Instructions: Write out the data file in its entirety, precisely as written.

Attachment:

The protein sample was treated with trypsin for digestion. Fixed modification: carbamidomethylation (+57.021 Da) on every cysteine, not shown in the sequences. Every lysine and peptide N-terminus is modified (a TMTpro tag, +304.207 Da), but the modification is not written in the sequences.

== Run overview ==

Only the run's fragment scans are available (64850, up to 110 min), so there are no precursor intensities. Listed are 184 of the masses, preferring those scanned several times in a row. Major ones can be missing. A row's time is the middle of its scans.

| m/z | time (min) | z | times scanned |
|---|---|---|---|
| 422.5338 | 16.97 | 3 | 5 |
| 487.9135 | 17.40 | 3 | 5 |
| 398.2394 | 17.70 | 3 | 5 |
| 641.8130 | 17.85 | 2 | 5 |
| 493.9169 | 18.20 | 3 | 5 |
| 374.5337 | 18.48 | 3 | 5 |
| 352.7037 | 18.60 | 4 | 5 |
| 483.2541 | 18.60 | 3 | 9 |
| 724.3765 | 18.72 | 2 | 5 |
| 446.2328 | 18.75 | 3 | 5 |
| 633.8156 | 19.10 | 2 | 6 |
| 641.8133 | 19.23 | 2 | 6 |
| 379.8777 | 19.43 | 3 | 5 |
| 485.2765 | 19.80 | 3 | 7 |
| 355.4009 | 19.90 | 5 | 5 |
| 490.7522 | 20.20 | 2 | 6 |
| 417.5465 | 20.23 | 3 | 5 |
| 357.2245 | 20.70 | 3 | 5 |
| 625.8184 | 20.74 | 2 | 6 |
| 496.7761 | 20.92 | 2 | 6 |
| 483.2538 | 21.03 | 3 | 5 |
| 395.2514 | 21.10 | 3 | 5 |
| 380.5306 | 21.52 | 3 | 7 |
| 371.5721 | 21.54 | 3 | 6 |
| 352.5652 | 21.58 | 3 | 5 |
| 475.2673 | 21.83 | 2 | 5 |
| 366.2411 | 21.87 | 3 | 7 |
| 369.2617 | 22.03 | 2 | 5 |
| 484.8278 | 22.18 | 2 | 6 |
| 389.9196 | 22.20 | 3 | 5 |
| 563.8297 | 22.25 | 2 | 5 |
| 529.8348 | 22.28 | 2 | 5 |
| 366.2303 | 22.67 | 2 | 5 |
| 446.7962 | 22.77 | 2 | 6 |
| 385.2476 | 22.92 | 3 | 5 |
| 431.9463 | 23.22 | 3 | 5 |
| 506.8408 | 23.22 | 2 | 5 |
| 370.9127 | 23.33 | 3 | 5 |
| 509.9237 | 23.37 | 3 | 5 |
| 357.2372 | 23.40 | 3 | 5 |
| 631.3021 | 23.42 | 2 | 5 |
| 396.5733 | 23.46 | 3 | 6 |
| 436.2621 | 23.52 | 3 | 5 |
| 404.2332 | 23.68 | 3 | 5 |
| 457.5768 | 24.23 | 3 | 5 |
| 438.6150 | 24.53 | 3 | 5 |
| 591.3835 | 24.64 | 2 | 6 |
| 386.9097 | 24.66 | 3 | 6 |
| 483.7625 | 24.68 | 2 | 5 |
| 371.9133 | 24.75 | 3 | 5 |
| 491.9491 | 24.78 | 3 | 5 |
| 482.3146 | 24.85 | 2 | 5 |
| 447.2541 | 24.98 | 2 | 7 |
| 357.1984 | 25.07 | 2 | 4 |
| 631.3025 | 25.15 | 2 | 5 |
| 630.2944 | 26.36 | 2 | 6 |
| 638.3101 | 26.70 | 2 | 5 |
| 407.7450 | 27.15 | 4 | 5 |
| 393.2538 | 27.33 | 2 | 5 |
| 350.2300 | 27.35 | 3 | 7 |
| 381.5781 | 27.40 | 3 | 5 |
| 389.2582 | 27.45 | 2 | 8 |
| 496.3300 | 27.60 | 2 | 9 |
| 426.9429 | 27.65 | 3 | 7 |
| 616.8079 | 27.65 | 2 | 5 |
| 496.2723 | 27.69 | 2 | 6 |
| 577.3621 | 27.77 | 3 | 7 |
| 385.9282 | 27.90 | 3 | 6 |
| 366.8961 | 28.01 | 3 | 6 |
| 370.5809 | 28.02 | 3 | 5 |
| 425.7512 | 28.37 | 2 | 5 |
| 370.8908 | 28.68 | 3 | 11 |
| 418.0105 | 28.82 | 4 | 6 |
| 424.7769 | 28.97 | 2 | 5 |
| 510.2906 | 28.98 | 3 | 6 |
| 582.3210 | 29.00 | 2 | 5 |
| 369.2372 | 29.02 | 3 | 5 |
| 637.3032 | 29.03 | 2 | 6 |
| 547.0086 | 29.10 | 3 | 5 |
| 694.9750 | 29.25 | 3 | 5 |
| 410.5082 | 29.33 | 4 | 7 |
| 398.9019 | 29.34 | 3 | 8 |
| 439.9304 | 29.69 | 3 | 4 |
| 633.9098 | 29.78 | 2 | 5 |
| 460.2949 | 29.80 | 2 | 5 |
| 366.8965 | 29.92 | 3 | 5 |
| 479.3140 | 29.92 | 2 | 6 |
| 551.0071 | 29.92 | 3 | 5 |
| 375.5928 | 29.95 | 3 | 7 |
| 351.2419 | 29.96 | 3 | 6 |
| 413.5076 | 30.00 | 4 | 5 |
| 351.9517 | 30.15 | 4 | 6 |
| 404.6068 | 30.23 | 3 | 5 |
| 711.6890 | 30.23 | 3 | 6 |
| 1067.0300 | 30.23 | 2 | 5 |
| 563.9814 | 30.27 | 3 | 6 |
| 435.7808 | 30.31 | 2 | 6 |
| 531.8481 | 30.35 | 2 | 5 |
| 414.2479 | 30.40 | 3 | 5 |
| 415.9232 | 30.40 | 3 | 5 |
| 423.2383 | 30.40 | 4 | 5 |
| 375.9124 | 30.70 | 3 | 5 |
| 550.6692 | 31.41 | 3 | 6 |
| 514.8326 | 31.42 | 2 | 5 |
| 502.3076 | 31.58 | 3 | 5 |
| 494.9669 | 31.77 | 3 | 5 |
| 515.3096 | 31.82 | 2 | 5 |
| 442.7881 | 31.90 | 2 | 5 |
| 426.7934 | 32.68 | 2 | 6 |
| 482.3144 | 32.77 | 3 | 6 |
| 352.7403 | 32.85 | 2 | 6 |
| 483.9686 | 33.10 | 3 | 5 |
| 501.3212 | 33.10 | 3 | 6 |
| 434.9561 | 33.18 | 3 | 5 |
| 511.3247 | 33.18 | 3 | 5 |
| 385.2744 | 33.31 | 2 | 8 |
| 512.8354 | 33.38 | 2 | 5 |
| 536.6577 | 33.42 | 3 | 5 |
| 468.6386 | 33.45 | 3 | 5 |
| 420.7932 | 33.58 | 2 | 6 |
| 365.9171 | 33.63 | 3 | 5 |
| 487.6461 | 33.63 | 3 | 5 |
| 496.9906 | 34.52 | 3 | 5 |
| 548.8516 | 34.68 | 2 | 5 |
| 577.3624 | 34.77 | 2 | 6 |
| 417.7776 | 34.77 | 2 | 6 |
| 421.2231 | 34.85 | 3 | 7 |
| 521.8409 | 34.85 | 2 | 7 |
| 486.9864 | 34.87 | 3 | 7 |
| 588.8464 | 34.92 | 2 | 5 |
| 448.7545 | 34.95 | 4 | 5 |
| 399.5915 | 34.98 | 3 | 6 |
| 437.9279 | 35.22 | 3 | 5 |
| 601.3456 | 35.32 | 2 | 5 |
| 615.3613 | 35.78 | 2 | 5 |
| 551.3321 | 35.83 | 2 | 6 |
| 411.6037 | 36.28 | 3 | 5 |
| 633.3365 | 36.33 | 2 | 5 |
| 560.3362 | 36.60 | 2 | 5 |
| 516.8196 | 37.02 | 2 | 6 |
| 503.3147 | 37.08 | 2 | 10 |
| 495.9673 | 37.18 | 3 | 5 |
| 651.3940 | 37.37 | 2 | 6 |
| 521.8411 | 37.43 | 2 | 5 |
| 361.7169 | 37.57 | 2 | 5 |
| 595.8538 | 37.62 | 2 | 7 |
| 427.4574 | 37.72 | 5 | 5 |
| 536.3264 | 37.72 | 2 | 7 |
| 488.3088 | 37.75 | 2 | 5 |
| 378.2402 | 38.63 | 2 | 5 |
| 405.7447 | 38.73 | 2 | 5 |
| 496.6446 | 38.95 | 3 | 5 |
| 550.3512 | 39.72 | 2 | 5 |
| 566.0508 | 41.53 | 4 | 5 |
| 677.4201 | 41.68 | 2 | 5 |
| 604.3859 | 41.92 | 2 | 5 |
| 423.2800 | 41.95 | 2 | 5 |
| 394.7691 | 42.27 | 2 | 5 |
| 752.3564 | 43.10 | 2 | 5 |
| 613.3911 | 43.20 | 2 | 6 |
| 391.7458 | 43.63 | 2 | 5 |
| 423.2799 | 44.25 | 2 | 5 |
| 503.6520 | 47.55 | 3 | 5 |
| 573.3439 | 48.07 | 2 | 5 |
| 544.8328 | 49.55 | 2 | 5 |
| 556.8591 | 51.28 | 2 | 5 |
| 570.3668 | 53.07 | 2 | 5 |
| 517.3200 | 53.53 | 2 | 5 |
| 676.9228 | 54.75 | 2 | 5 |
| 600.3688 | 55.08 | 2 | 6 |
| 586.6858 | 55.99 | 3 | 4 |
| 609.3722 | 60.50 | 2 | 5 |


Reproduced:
The protein sample was treated with trypsin for digestion. Fixed modification: carbamidomethylation (+57.021 Da) on every cysteine, not shown in the sequences. Every lysine and peptide N-terminus is modified (a TMTpro tag, +304.207 Da), but the modification is not written in the sequences.

== Run overview ==

Only the run's fragment scans are available (64850, up to 110 min), so there are no precursor intensities. Listed are 184 of the masses, preferring those scanned several times in a row. Major ones can be missing. A row's time is the middle of its scans.

| m/z | time (min) | z | times scanned |
|---|---|---|---|
| 422.5338 | 16.97 | 3 | 5 |
| 487.9135 | 17.40 | 3 | 5 |
| 398.2394 | 17.70 | 3 | 5 |
| 641.8130 | 17.85 | 2 | 5 |
| 493.9169 | 18.20 | 3 | 5 |
| 374.5337 | 18.48 | 3 | 5 |
| 352.7037 | 18.60 | 4 | 5 |
| 483.2541 | 18.60 | 3 | 9 |
| 724.3765 | 18.72 | 2 | 5 |
| 446.2328 | 18.75 | 3 | 5 |
| 633.8156 | 19.10 | 2 | 6 |
| 641.8133 | 19.23 | 2 | 6 |
| 379.8777 | 19.43 | 3 | 5 |
| 485.2765 | 19.80 | 3 | 7 |
| 355.4009 | 19.90 | 5 | 5 |
| 490.7522 | 20.20 | 2 | 6 |
| 417.5465 | 20.23 | 3 | 5 |
| 357.2245 | 20.70 | 3 | 5 |
| 625.8184 | 20.74 | 2 | 6 |
| 496.7761 | 20.92 | 2 | 6 |
| 483.2538 | 21.03 | 3 | 5 |
| 395.2514 | 21.10 | 3 | 5 |
| 380.5306 | 21.52 | 3 | 7 |
| 371.5721 | 21.54 | 3 | 6 |
| 352.5652 | 21.58 | 3 | 5 |
| 475.2673 | 21.83 | 2 | 5 |
| 366.2411 | 21.87 | 3 | 7 |
| 369.2617 | 22.03 | 2 | 5 |
| 484.8278 | 22.18 | 2 | 6 |
| 389.9196 | 22.20 | 3 | 5 |
| 563.8297 | 22.25 | 2 | 5 |
| 529.8348 | 22.28 | 2 | 5 |
| 366.2303 | 22.67 | 2 | 5 |
| 446.7962 | 22.77 | 2 | 6 |
| 385.2476 | 22.92 | 3 | 5 |
| 431.9463 | 23.22 | 3 | 5 |
| 506.8408 | 23.22 | 2 | 5 |
| 370.9127 | 23.33 | 3 | 5 |
| 509.9237 | 23.37 | 3 | 5 |
| 357.2372 | 23.40 | 3 | 5 |
| 631.3021 | 23.42 | 2 | 5 |
| 396.5733 | 23.46 | 3 | 6 |
| 436.2621 | 23.52 | 3 | 5 |
| 404.2332 | 23.68 | 3 | 5 |
| 457.5768 | 24.23 | 3 | 5 |
| 438.6150 | 24.53 | 3 | 5 |
| 591.3835 | 24.64 | 2 | 6 |
| 386.9097 | 24.66 | 3 | 6 |
| 483.7625 | 24.68 | 2 | 5 |
| 371.9133 | 24.75 | 3 | 5 |
| 491.9491 | 24.78 | 3 | 5 |
| 482.3146 | 24.85 | 2 | 5 |
| 447.2541 | 24.98 | 2 | 7 |
| 357.1984 | 25.07 | 2 | 4 |
| 631.3025 | 25.15 | 2 | 5 |
| 630.2944 | 26.36 | 2 | 6 |
| 638.3101 | 26.70 | 2 | 5 |
| 407.7450 | 27.15 | 4 | 5 |
| 393.2538 | 27.33 | 2 | 5 |
| 350.2300 | 27.35 | 3 | 7 |
| 381.5781 | 27.40 | 3 | 5 |
| 389.2582 | 27.45 | 2 | 8 |
| 496.3300 | 27.60 | 2 | 9 |
| 426.9429 | 27.65 | 3 | 7 |
| 616.8079 | 27.65 | 2 | 5 |
| 496.2723 | 27.69 | 2 | 6 |
| 577.3621 | 27.77 | 3 | 7 |
| 385.9282 | 27.90 | 3 | 6 |
| 366.8961 | 28.01 | 3 | 6 |
| 370.5809 | 28.02 | 3 | 5 |
| 425.7512 | 28.37 | 2 | 5 |
| 370.8908 | 28.68 | 3 | 11 |
| 418.0105 | 28.82 | 4 | 6 |
| 424.7769 | 28.97 | 2 | 5 |
| 510.2906 | 28.98 | 3 | 6 |
| 582.3210 | 29.00 | 2 | 5 |
| 369.2372 | 29.02 | 3 | 5 |
| 637.3032 | 29.03 | 2 | 6 |
| 547.0086 | 29.10 | 3 | 5 |
| 694.9750 | 29.25 | 3 | 5 |
| 410.5082 | 29.33 | 4 | 7 |
| 398.9019 | 29.34 | 3 | 8 |
| 439.9304 | 29.69 | 3 | 4 |
| 633.9098 | 29.78 | 2 | 5 |
| 460.2949 | 29.80 | 2 | 5 |
| 366.8965 | 29.92 | 3 | 5 |
| 479.3140 | 29.92 | 2 | 6 |
| 551.0071 | 29.92 | 3 | 5 |
| 375.5928 | 29.95 | 3 | 7 |
| 351.2419 | 29.96 | 3 | 6 |
| 413.5076 | 30.00 | 4 | 5 |
| 351.9517 | 30.15 | 4 | 6 |
| 404.6068 | 30.23 | 3 | 5 |
| 711.6890 | 30.23 | 3 | 6 |
| 1067.0300 | 30.23 | 2 | 5 |
| 563.9814 | 30.27 | 3 | 6 |
| 435.7808 | 30.31 | 2 | 6 |
| 531.8481 | 30.35 | 2 | 5 |
| 414.2479 | 30.40 | 3 | 5 |
| 415.9232 | 30.40 | 3 | 5 |
| 423.2383 | 30.40 | 4 | 5 |
| 375.9124 | 30.70 | 3 | 5 |
| 550.6692 | 31.41 | 3 | 6 |
| 514.8326 | 31.42 | 2 | 5 |
| 502.3076 | 31.58 | 3 | 5 |
| 494.9669 | 31.77 | 3 | 5 |
| 515.3096 | 31.82 | 2 | 5 |
| 442.7881 | 31.90 | 2 | 5 |
| 426.7934 | 32.68 | 2 | 6 |
| 482.3144 | 32.77 | 3 | 6 |
| 352.7403 | 32.85 | 2 | 6 |
| 483.9686 | 33.10 | 3 | 5 |
| 501.3212 | 33.10 | 3 | 6 |
| 434.9561 | 33.18 | 3 | 5 |
| 511.3247 | 33.18 | 3 | 5 |
| 385.2744 | 33.31 | 2 | 8 |
| 512.8354 | 33.38 | 2 | 5 |
| 536.6577 | 33.42 | 3 | 5 |
| 468.6386 | 33.45 | 3 | 5 |
| 420.7932 | 33.58 | 2 | 6 |
| 365.9171 | 33.63 | 3 | 5 |
| 487.6461 | 33.63 | 3 | 5 |
| 496.9906 | 34.52 | 3 | 5 |
| 548.8516 | 34.68 | 2 | 5 |
| 577.3624 | 34.77 | 2 | 6 |
| 417.7776 | 34.77 | 2 | 6 |
| 421.2231 | 34.85 | 3 | 7 |
| 521.8409 | 34.85 | 2 | 7 |
| 486.9864 | 34.87 | 3 | 7 |
| 588.8464 | 34.92 | 2 | 5 |
| 448.7545 | 34.95 | 4 | 5 |
| 399.5915 | 34.98 | 3 | 6 |
| 437.9279 | 35.22 | 3 | 5 |
| 601.3456 | 35.32 | 2 | 5 |
| 615.3613 | 35.78 | 2 | 5 |
| 551.3321 | 35.83 | 2 | 6 |
| 411.6037 | 36.28 | 3 | 5 |
| 633.3365 | 36.33 | 2 | 5 |
| 560.3362 | 36.60 | 2 | 5 |
| 516.8196 | 37.02 | 2 | 6 |
| 503.3147 | 37.08 | 2 | 10 |
| 495.9673 | 37.18 | 3 | 5 |
| 651.3940 | 37.37 | 2 | 6 |
| 521.8411 | 37.43 | 2 | 5 |
| 361.7169 | 37.57 | 2 | 5 |
| 595.8538 | 37.62 | 2 | 7 |
| 427.4574 | 37.72 | 5 | 5 |
| 536.3264 | 37.72 | 2 | 7 |
| 488.3088 | 37.75 | 2 | 5 |
| 378.2402 | 38.63 | 2 | 5 |
| 405.7447 | 38.73 | 2 | 5 |
| 496.6446 | 38.95 | 3 | 5 |
| 550.3512 | 39.72 | 2 | 5 |
| 566.0508 | 41.53 | 4 | 5 |
| 677.4201 | 41.68 | 2 | 5 |
| 604.3859 | 41.92 | 2 | 5 |
| 423.2800 | 41.95 | 2 | 5 |
| 394.7691 | 42.27 | 2 | 5 |
| 752.3564 | 43.10 | 2 | 5 |
| 613.3911 | 43.20 | 2 | 6 |
| 391.7458 | 43.63 | 2 | 5 |
| 423.2799 | 44.25 | 2 | 5 |
| 503.6520 | 47.55 | 3 | 5 |
| 573.3439 | 48.07 | 2 | 5 |
| 544.8328 | 49.55 | 2 | 5 |
| 556.8591 | 51.28 | 2 | 5 |
| 570.3668 | 53.07 | 2 | 5 |
| 517.3200 | 53.53 | 2 | 5 |
| 676.9228 | 54.75 | 2 | 5 |
| 600.3688 | 55.08 | 2 | 6 |
| 586.6858 | 55.99 | 3 | 4 |
| 609.3722 | 60.50 | 2 | 5 |